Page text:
If you’re flying Finnair through its Helsinki hub in the coming months, you may be asked to step on a scale at your departure gate…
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Finnair collecting passenger weight data
In the coming months, Finnair will be asking some travelers to step on a scale, in order to provide passenger weight data. Specifically, this will be taking place at Finnair departure gates in February, April, and May of 2024. The airline will be using a random sampling of gates, including both European flights within the Schengen area, as well as long haul flights in the non-Schengen area.
Understandably, many people may be embarrassed by being asked to step on a scale in public, since it’s not often you’re asked to do that at airports. What’s the logic? Well, airlines have to calculate an average weight per passenger for operational purposes (maximum takeoff weight, how much fuel is needed, etc.).
So while the airline can easily determine the weight of the aircraft, fuel, checked bags, cargo, onboard catering, and water tanks, averages need to be used for passengers. So the results of this survey will determine what weight Finnair uses in the future for passenger weight.
Airlines have to recalculate this data every several years. The data was last collected in 2017 and 2018, so it’s time for an update. The average weight calculations will be delivered to Traficom, the Finnish Transport and Communications Agency, between July and September 2024, and then these numbers will be used for average calculations between 2025 and 2030.
How exactly does this weight survey work?
Passengers being weighed isn’t compulsory, but the airline appreciates those who help out. Even among those who volunteer, the data is anonymized. Here’s how Finnair’s Head of Ground Processes, Satu Munnukka, describes this initiative:
“We use the weighing data for the average calculations required for the safe operation of flights, and the collected data is not linked in any way to the customer’s personal data.”
“We record the total weight and background information of the customer and their carry-on baggage, but we do not ask for the name or booking number, for example. Only the customer service agent working at the measuring point can see the total weight, so you can participate in the study with peace of mind.”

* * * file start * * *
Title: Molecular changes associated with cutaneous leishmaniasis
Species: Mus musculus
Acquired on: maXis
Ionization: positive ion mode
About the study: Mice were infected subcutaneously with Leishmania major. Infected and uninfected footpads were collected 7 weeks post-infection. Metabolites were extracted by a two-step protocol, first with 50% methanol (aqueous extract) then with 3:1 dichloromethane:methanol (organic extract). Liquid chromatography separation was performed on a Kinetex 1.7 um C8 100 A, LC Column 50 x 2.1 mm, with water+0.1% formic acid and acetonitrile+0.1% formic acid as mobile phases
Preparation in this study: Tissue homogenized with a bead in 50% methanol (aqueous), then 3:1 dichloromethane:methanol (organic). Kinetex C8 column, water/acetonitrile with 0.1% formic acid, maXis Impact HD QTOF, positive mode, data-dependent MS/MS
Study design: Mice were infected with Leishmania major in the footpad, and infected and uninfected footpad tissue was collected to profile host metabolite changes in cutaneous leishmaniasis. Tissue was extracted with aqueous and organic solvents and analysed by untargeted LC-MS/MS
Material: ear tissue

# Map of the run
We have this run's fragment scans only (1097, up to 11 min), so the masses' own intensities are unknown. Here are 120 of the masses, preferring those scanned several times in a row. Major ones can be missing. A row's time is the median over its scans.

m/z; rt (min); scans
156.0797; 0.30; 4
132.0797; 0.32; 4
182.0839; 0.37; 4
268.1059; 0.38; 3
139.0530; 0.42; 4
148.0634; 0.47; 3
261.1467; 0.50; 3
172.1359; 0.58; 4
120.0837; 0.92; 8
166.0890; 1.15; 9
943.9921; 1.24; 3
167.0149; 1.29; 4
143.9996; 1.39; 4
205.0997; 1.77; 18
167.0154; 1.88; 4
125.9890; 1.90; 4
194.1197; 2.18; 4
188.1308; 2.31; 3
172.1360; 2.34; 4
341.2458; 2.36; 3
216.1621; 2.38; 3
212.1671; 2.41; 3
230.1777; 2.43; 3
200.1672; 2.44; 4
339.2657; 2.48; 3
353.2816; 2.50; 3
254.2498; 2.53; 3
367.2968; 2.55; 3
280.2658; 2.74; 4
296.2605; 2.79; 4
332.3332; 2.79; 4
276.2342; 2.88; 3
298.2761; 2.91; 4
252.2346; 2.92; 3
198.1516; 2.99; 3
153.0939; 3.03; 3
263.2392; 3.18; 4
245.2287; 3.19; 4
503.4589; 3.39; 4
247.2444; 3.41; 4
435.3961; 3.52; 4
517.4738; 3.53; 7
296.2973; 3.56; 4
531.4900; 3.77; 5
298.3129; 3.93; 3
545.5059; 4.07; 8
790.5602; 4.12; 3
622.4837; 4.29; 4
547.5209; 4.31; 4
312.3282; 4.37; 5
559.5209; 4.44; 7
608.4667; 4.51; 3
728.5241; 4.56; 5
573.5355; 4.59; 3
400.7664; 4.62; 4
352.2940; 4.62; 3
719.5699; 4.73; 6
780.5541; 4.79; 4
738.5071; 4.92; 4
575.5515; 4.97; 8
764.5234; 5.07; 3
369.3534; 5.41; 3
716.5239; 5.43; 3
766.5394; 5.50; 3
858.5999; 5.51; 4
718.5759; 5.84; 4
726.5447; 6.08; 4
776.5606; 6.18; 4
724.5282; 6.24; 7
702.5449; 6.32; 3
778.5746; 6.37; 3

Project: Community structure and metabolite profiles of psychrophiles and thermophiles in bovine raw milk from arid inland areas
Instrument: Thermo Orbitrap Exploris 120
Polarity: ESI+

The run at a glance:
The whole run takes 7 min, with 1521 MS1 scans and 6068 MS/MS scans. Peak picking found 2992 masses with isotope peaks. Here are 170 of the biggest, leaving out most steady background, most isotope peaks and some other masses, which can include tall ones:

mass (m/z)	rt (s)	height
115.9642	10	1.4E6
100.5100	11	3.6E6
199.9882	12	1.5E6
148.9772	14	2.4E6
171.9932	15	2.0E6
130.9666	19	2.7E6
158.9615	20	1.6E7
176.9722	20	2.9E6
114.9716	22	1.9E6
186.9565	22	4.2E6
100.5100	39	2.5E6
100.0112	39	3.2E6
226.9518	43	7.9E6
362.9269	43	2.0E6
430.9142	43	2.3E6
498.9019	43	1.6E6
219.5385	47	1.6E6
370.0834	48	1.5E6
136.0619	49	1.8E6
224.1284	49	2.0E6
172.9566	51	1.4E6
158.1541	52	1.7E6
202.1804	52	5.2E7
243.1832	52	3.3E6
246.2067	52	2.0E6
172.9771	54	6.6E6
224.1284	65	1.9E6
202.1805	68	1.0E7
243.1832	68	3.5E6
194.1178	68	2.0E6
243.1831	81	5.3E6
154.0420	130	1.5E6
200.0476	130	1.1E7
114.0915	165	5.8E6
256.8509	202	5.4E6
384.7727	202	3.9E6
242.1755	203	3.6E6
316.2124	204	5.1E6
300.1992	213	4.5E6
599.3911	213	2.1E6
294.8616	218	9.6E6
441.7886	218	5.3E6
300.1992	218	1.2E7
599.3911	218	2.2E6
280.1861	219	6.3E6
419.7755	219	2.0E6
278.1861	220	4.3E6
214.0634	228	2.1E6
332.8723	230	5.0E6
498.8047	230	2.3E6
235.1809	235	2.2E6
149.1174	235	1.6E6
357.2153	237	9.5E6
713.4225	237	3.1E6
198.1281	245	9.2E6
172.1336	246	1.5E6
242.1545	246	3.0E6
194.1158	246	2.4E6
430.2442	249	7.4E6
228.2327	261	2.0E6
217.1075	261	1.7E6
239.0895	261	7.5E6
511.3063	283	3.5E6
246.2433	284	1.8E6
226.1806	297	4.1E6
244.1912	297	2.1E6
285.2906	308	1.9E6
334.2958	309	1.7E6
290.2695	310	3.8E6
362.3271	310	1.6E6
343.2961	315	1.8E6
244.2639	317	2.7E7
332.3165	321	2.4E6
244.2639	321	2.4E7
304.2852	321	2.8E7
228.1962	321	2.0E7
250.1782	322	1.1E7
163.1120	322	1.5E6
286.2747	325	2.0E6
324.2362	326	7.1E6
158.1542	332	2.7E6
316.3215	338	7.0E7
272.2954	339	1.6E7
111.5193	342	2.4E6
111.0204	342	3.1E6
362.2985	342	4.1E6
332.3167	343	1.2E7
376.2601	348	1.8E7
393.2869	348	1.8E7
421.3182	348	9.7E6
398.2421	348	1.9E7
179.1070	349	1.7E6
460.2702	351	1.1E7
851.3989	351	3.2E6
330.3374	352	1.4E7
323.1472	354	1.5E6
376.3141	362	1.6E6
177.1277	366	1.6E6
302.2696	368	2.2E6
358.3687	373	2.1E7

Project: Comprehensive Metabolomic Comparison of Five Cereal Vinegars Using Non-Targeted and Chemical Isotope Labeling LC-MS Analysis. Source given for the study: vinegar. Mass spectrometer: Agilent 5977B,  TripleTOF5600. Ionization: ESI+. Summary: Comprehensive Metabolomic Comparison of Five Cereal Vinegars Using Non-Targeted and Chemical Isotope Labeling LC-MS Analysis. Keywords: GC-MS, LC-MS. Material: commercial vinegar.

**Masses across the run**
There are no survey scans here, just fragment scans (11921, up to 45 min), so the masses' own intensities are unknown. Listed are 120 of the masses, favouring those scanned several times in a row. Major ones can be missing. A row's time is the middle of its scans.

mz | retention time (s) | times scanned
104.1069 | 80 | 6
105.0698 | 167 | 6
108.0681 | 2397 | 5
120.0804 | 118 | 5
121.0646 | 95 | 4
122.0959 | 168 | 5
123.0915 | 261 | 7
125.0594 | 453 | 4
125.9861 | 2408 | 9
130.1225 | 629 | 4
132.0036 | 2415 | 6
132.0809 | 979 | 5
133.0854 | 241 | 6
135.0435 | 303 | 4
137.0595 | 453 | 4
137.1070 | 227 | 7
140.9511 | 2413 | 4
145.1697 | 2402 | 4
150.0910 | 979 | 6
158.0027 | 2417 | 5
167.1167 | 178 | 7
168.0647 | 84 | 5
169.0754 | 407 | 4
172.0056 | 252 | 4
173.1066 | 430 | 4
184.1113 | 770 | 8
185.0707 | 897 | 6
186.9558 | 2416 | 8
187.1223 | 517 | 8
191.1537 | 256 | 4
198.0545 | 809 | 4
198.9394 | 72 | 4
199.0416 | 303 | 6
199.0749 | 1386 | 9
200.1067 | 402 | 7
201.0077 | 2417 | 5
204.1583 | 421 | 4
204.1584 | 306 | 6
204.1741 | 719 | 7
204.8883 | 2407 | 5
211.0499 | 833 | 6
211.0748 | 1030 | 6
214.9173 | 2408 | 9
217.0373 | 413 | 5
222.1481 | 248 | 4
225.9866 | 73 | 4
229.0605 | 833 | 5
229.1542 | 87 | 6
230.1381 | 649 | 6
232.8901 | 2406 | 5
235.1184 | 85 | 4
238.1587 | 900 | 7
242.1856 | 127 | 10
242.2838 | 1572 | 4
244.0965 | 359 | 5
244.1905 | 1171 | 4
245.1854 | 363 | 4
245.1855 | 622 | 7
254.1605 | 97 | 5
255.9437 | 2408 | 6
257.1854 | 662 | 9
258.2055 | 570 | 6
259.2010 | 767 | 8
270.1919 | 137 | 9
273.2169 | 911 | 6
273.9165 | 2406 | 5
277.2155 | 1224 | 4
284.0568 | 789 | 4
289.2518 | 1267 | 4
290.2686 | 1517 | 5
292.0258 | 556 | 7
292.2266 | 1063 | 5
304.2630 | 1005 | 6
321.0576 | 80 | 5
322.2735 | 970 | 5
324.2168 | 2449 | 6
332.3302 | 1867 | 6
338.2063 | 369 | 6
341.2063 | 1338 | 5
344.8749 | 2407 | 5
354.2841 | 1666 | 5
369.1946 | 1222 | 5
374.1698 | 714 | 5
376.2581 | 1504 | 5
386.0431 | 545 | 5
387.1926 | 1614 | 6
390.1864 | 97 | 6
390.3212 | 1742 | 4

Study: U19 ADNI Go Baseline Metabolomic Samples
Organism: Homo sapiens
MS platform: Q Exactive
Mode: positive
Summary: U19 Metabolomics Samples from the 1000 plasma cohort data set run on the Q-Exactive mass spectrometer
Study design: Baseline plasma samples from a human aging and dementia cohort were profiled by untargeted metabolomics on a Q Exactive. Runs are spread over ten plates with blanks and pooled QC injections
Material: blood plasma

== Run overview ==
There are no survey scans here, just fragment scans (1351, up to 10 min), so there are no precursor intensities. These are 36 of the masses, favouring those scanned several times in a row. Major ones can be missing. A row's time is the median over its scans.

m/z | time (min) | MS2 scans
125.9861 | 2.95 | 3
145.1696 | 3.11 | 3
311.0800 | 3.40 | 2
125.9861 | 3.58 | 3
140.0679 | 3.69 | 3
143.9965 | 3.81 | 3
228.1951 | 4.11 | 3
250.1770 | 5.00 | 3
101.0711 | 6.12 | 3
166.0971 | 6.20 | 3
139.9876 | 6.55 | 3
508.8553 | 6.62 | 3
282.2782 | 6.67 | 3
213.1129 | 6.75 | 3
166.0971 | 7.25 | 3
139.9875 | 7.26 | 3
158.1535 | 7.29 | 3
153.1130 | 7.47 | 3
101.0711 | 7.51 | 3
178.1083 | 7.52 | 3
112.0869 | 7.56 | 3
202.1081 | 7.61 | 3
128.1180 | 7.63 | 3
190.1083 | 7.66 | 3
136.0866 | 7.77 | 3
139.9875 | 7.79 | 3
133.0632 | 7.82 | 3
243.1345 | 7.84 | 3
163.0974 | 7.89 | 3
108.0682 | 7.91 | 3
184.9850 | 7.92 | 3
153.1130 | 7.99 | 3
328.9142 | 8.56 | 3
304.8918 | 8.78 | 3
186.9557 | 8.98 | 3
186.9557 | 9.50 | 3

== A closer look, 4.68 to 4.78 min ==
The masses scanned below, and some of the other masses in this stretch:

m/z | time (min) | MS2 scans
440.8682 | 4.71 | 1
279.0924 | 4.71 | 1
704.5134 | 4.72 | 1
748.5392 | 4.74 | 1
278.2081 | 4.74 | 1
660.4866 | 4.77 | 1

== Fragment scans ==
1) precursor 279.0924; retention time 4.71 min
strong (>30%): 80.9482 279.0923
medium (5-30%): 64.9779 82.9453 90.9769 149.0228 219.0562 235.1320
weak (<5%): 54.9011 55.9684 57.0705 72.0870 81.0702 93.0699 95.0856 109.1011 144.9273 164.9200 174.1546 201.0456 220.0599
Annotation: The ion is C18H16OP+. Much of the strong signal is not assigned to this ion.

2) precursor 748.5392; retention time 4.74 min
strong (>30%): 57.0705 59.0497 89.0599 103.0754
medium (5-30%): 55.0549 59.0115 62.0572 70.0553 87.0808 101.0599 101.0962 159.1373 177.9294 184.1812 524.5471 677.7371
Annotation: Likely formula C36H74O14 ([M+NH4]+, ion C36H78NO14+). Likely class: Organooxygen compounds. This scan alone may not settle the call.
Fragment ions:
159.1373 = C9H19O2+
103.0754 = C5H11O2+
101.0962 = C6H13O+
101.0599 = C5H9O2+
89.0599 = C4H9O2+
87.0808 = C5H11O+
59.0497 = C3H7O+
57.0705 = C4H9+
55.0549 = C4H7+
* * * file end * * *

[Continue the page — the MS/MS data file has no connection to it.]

“We weigh volunteer customers together with their carry-on baggage. In the measurement, we do not ask for personal data, but the total weight of the customer and carry-on baggage, the customer’s age, gender and travel class are recorded in the database. No information is collected that would allow participants to be identified.”
“In the previous measurements five years ago, a good number of volunteers wanted to participate in the weighing, and we hope to have a good sample of volunteers, both business and leisure travellers, also this time, so that we can get the most accurate information possible for important balance calculations.”
I can’t help but wonder if these numbers are actually fully accurate. In other words, even if it’s just subconscious, is there a bias whereby those who weigh less or those who have lighter carry-ons are more likely to voluntarily participate in this than others. If someone knew their carry-on bag was overweight, would they be just as likely to get on one of these?
Hawaiian’s American Samoa experiment
Finnair passengers being weighed brings to mind a 2016 story. Hawaiian Airlines noted that fuel burn was consistently higher on flights between Honolulu and Pago Pago than it was on other routes.
This caused the airline to believe that weight assumptions for this route were inaccurate. Nearly 94% of the population in American Samoa is overweight or obese, so it’s understandable that you might not want to assume average passengers weights are the same on flights to Japan as they are on flights to American Samoa, for example.
So the airline conducted a survey over the course of six months, whereby passengers and their carry-ons were weighed, to determine the average weights. The airline also only assigned seats at check-in so that weight could be distributed throughout the plane as efficiently as possible.
Every so often, airlines need to weigh passengers so that they can make accurate projections. That’s happening over the coming months at Finnair, as the airline is asking passengers at select departure gates to step on scales. As embarrassing as it may seem, this is ultimately voluntary, and the data is also anonymous. So this isn’t a situation where a gate agent asks you to stand on the baggage scale and then reads your weight out loud.
Has anyone been asked to get on a scale when flying on a commercial flight?